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The Paris Opera

Director: Bron. Film Movement, 110 mins., subtitled. Opens October 18 in Manhattan

Your Backstage Pass

A revealing new documentary goes behind the scenes of L’Opéra National de Paris.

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Olly olly oxen free!: preparing Moses und Aron for Paris Opera Courtesy Film Movement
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JEAN-STÉPHANE BRON'S enjoyable documentary about the Paris Opera’s 2015–16 season begins with the Meistersinger prelude, bubbling forth as technicians raise the tricouleur above the Bastille Opera house. It’s an image arrestingly fraught with European cultural history: what would Wagner have thought? Or de Gaulle? Prelude still playing, the film segues to a high-level “talking points” meeting before a news conference with deft general manager Stéphane Lissner and music director Philippe Jordan. Bron’s editing communicates several facts upfront: uniquely (though the Mariinsky and Bolshoi might dispute this), the company has two major stages and a ballet troupe equaling its opera troupe in prestige. Conscious of accusations of elitism, it also makes available a large number of discounted tickets. We also gather that all’s not well with the tenure of Benjamin Millepied, the ballet troupe’s celebrity leader, recently returned from America. But, though we see some ballet scenes, the Millepied story is best sought elsewhere, in the documentary Reset.

There are other stories to follow here. The company’s conducting roster that season included Fabio Luisi, Marc Minkowski and Esa-Pekka Salonen, as well as several others of note, but you wouldn’t know that from the film, which concentrates on three productions led by the eloquent, sympathetic Jordan, all new or, in the case of Stefan Herheim’s delightful (but detailed) Die Meistersinger, new to the house. The other productions on which Jordan collaborates aren’t exactly small potatoes—Schönberg’s Moses und Aron, imagined by director/designer Romeo Castellucci (see DVD review here), and Berlioz’s Damnation de Faust, directed by Alvis Hermanis. All three pieces, of course, demand virtuosity (and a lot of rehearsals) from chorus and orchestra.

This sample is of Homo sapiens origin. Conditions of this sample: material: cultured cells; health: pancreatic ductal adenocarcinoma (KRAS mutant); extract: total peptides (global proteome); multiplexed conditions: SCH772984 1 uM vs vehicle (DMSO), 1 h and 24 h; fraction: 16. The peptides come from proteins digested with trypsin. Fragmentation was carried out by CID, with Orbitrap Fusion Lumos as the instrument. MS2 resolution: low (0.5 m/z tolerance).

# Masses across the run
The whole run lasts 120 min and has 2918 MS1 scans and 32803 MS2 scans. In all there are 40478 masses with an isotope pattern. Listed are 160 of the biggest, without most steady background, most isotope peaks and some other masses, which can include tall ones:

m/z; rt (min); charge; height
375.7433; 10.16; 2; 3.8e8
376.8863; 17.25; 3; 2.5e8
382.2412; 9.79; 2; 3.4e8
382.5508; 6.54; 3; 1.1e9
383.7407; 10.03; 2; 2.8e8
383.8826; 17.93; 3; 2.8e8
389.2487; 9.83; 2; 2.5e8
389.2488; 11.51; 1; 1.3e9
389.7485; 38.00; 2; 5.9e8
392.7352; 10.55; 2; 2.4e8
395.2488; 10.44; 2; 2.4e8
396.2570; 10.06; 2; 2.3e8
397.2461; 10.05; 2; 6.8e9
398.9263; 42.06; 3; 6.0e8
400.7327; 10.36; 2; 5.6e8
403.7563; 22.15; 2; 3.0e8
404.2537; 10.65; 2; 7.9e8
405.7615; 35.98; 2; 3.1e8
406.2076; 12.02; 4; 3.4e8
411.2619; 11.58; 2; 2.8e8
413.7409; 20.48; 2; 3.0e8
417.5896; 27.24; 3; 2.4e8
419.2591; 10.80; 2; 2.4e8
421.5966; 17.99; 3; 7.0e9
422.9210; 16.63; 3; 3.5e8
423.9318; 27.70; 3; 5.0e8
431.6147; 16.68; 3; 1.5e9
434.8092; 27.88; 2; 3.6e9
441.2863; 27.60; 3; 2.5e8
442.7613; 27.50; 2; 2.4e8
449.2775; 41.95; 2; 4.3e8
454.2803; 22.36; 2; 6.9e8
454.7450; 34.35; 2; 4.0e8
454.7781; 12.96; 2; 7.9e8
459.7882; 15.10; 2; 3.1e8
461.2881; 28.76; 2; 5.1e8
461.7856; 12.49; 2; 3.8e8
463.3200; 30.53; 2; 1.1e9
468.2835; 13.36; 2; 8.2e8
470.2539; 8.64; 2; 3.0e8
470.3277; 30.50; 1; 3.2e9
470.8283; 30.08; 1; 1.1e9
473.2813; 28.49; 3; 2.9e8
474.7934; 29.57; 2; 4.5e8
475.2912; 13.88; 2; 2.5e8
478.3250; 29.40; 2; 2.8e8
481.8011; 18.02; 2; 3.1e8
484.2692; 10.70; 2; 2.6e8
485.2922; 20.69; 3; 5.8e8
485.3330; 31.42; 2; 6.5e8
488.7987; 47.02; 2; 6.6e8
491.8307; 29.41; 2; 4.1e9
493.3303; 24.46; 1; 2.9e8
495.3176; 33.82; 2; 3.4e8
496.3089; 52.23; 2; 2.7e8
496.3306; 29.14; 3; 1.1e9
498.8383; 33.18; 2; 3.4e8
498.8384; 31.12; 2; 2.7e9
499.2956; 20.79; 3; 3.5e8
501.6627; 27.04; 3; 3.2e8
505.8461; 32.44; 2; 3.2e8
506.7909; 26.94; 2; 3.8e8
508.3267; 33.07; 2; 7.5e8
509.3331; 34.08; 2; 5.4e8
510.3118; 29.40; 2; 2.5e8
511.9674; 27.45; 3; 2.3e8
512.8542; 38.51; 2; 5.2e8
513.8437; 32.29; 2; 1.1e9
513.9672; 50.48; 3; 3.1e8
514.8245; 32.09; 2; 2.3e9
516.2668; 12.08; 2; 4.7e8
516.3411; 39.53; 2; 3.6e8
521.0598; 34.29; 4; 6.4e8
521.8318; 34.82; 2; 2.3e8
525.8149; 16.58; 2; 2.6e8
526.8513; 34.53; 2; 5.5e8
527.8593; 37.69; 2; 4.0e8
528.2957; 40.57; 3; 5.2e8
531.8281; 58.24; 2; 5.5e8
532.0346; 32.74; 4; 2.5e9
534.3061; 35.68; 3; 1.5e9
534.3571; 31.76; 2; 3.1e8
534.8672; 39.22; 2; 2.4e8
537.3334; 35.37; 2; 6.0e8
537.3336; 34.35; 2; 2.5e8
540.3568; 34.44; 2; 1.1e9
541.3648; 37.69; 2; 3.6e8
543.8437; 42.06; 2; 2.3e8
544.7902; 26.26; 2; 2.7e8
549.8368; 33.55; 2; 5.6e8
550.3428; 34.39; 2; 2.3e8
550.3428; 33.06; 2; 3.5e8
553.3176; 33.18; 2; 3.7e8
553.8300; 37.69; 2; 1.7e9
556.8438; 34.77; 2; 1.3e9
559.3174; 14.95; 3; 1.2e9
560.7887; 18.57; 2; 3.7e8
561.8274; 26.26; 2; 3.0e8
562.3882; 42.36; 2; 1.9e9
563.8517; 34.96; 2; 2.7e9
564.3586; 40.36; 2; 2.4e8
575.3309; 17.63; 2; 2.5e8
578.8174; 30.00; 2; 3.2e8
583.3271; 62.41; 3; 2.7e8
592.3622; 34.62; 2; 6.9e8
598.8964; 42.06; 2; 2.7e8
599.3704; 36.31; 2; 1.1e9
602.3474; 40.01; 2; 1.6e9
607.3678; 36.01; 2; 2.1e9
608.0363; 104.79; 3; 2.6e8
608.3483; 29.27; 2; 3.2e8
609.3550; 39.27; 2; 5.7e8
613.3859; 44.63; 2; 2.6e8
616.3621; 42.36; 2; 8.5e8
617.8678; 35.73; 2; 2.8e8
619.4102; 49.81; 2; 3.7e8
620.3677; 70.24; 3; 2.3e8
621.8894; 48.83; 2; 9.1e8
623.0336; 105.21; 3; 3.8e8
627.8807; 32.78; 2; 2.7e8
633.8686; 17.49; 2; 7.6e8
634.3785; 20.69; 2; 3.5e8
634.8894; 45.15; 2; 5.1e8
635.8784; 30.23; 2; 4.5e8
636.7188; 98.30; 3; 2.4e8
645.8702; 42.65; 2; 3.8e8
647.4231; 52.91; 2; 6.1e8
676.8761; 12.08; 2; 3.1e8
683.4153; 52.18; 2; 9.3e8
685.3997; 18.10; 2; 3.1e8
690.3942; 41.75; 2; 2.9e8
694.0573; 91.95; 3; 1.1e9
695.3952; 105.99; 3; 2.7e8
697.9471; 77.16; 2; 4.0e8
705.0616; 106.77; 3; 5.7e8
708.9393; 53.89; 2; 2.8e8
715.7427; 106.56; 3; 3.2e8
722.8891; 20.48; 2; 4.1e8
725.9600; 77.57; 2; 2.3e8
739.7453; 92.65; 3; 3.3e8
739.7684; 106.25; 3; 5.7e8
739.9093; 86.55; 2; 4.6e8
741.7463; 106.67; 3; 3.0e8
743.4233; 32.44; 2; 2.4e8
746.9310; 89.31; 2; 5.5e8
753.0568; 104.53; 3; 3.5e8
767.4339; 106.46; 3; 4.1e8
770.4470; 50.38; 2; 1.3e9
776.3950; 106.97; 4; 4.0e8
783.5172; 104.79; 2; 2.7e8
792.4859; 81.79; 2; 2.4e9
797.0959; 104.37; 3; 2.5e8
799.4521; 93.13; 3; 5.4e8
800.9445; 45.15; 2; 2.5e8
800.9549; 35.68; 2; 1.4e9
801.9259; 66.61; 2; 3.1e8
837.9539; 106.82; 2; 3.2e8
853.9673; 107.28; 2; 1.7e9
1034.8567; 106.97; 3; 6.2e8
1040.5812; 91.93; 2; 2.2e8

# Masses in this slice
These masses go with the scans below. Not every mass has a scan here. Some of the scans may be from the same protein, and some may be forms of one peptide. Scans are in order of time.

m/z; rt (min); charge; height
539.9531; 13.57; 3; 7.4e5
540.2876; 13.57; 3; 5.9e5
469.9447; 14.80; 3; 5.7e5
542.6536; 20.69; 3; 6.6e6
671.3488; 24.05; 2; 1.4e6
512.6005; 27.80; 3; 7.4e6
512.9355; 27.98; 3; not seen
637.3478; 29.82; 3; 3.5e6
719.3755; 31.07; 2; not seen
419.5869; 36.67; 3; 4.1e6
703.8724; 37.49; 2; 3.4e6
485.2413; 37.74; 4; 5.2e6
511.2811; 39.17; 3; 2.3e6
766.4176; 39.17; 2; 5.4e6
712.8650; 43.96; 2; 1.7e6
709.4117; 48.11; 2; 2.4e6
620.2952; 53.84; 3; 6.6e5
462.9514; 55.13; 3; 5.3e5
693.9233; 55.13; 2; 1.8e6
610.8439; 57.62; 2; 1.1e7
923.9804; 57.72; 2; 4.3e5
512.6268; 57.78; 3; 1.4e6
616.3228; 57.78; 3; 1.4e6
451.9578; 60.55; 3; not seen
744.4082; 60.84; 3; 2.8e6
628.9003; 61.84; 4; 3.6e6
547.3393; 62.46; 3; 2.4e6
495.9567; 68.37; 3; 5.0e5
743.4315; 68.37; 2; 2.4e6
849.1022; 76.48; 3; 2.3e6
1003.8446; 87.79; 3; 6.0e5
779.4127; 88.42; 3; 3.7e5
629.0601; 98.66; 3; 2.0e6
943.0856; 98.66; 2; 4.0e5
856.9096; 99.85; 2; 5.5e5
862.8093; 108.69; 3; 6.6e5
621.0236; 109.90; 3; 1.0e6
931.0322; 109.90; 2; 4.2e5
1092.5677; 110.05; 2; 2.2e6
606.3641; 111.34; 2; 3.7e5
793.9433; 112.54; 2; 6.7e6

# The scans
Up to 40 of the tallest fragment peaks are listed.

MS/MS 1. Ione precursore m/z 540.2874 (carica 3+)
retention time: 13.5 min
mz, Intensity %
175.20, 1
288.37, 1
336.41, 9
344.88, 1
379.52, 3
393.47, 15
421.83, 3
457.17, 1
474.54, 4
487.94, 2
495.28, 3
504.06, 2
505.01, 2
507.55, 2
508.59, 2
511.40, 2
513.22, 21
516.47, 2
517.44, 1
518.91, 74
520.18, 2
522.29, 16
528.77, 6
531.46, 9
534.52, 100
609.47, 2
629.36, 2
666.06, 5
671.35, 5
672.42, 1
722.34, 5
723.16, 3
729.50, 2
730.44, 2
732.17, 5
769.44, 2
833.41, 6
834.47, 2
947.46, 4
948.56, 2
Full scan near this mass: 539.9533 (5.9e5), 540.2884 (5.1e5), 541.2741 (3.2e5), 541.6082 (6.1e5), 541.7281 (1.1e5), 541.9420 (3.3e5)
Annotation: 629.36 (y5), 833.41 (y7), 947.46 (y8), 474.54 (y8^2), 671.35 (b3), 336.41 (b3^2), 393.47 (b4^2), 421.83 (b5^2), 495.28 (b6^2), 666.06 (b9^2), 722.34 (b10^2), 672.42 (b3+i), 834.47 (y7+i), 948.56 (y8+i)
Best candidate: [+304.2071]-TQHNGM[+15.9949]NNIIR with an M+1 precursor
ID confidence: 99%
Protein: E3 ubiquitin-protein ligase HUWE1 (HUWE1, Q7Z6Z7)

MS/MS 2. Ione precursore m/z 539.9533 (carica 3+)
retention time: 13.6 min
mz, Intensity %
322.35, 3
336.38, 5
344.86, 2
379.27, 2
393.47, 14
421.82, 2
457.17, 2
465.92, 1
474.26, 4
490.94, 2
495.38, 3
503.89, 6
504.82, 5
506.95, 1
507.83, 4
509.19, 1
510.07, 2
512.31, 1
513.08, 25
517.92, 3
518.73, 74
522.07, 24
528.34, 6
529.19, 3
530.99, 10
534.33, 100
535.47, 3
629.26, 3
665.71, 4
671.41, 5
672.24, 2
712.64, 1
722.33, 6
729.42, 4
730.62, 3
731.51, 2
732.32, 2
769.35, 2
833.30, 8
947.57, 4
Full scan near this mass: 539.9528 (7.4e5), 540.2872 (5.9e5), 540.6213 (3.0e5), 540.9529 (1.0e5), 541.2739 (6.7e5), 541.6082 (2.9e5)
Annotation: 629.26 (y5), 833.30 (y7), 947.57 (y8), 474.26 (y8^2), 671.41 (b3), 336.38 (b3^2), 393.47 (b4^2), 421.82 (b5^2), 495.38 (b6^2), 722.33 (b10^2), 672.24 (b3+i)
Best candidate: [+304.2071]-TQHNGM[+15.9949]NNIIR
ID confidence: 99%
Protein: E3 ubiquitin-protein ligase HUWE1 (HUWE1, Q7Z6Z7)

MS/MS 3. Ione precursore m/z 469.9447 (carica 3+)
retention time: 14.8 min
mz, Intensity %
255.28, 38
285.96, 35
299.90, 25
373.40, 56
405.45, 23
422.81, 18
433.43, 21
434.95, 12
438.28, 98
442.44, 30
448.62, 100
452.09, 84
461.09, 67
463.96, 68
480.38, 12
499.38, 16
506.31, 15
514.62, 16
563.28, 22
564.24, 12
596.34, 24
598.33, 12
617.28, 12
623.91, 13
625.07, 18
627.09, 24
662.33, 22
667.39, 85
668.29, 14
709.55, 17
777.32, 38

Bron smartly focuses on Mikhail Timoshenko, a charming young Russian bass-baritone of evident promise. He auditions with Leporello’s catalogue aria and is accepted into the company’s Opera Academy. New to Paris, the French language and the workings of a big international theater, he makes a good onscreen surrogate through whom viewers experience many aspects of the Opéra. We hear him rehearse Méphistophélès’s lovely “Voici des roses,” from Damnation, and perform it at an in-house concert for invited guests. Later, he hears his idol, Bryn Terfel, sing it, and they interact winningly.

Several set pieces portray the operations of the company and its hard-working staff. Then-president François Hollande appears at the Palais Garnier, its red carpet filled with models and stars; the theater responds to the Bataclan terrorist massacre. Castellucci’s concepts for Schönberg’s enormous masterpiece cause friction: asked to sing in a large, sound-muffling, plexiglass box filled with dry ice while a large, live bull is onstage, the chorus objects. German baritone Michael Kupfer-Radecky jumps in with aplomb for Gerald Finley as Hans Sachs with almost no notice; we see him aided by colleagues on- and offstage. (Brandon Jovanovich, very welcoming, shines as Walther.) Seeing such conflicts negotiated—sound vs. image, comfort vs. risk, publicity vs. substance—should fascinate anyone who’s ever frequented an opera house.  —David Shengold 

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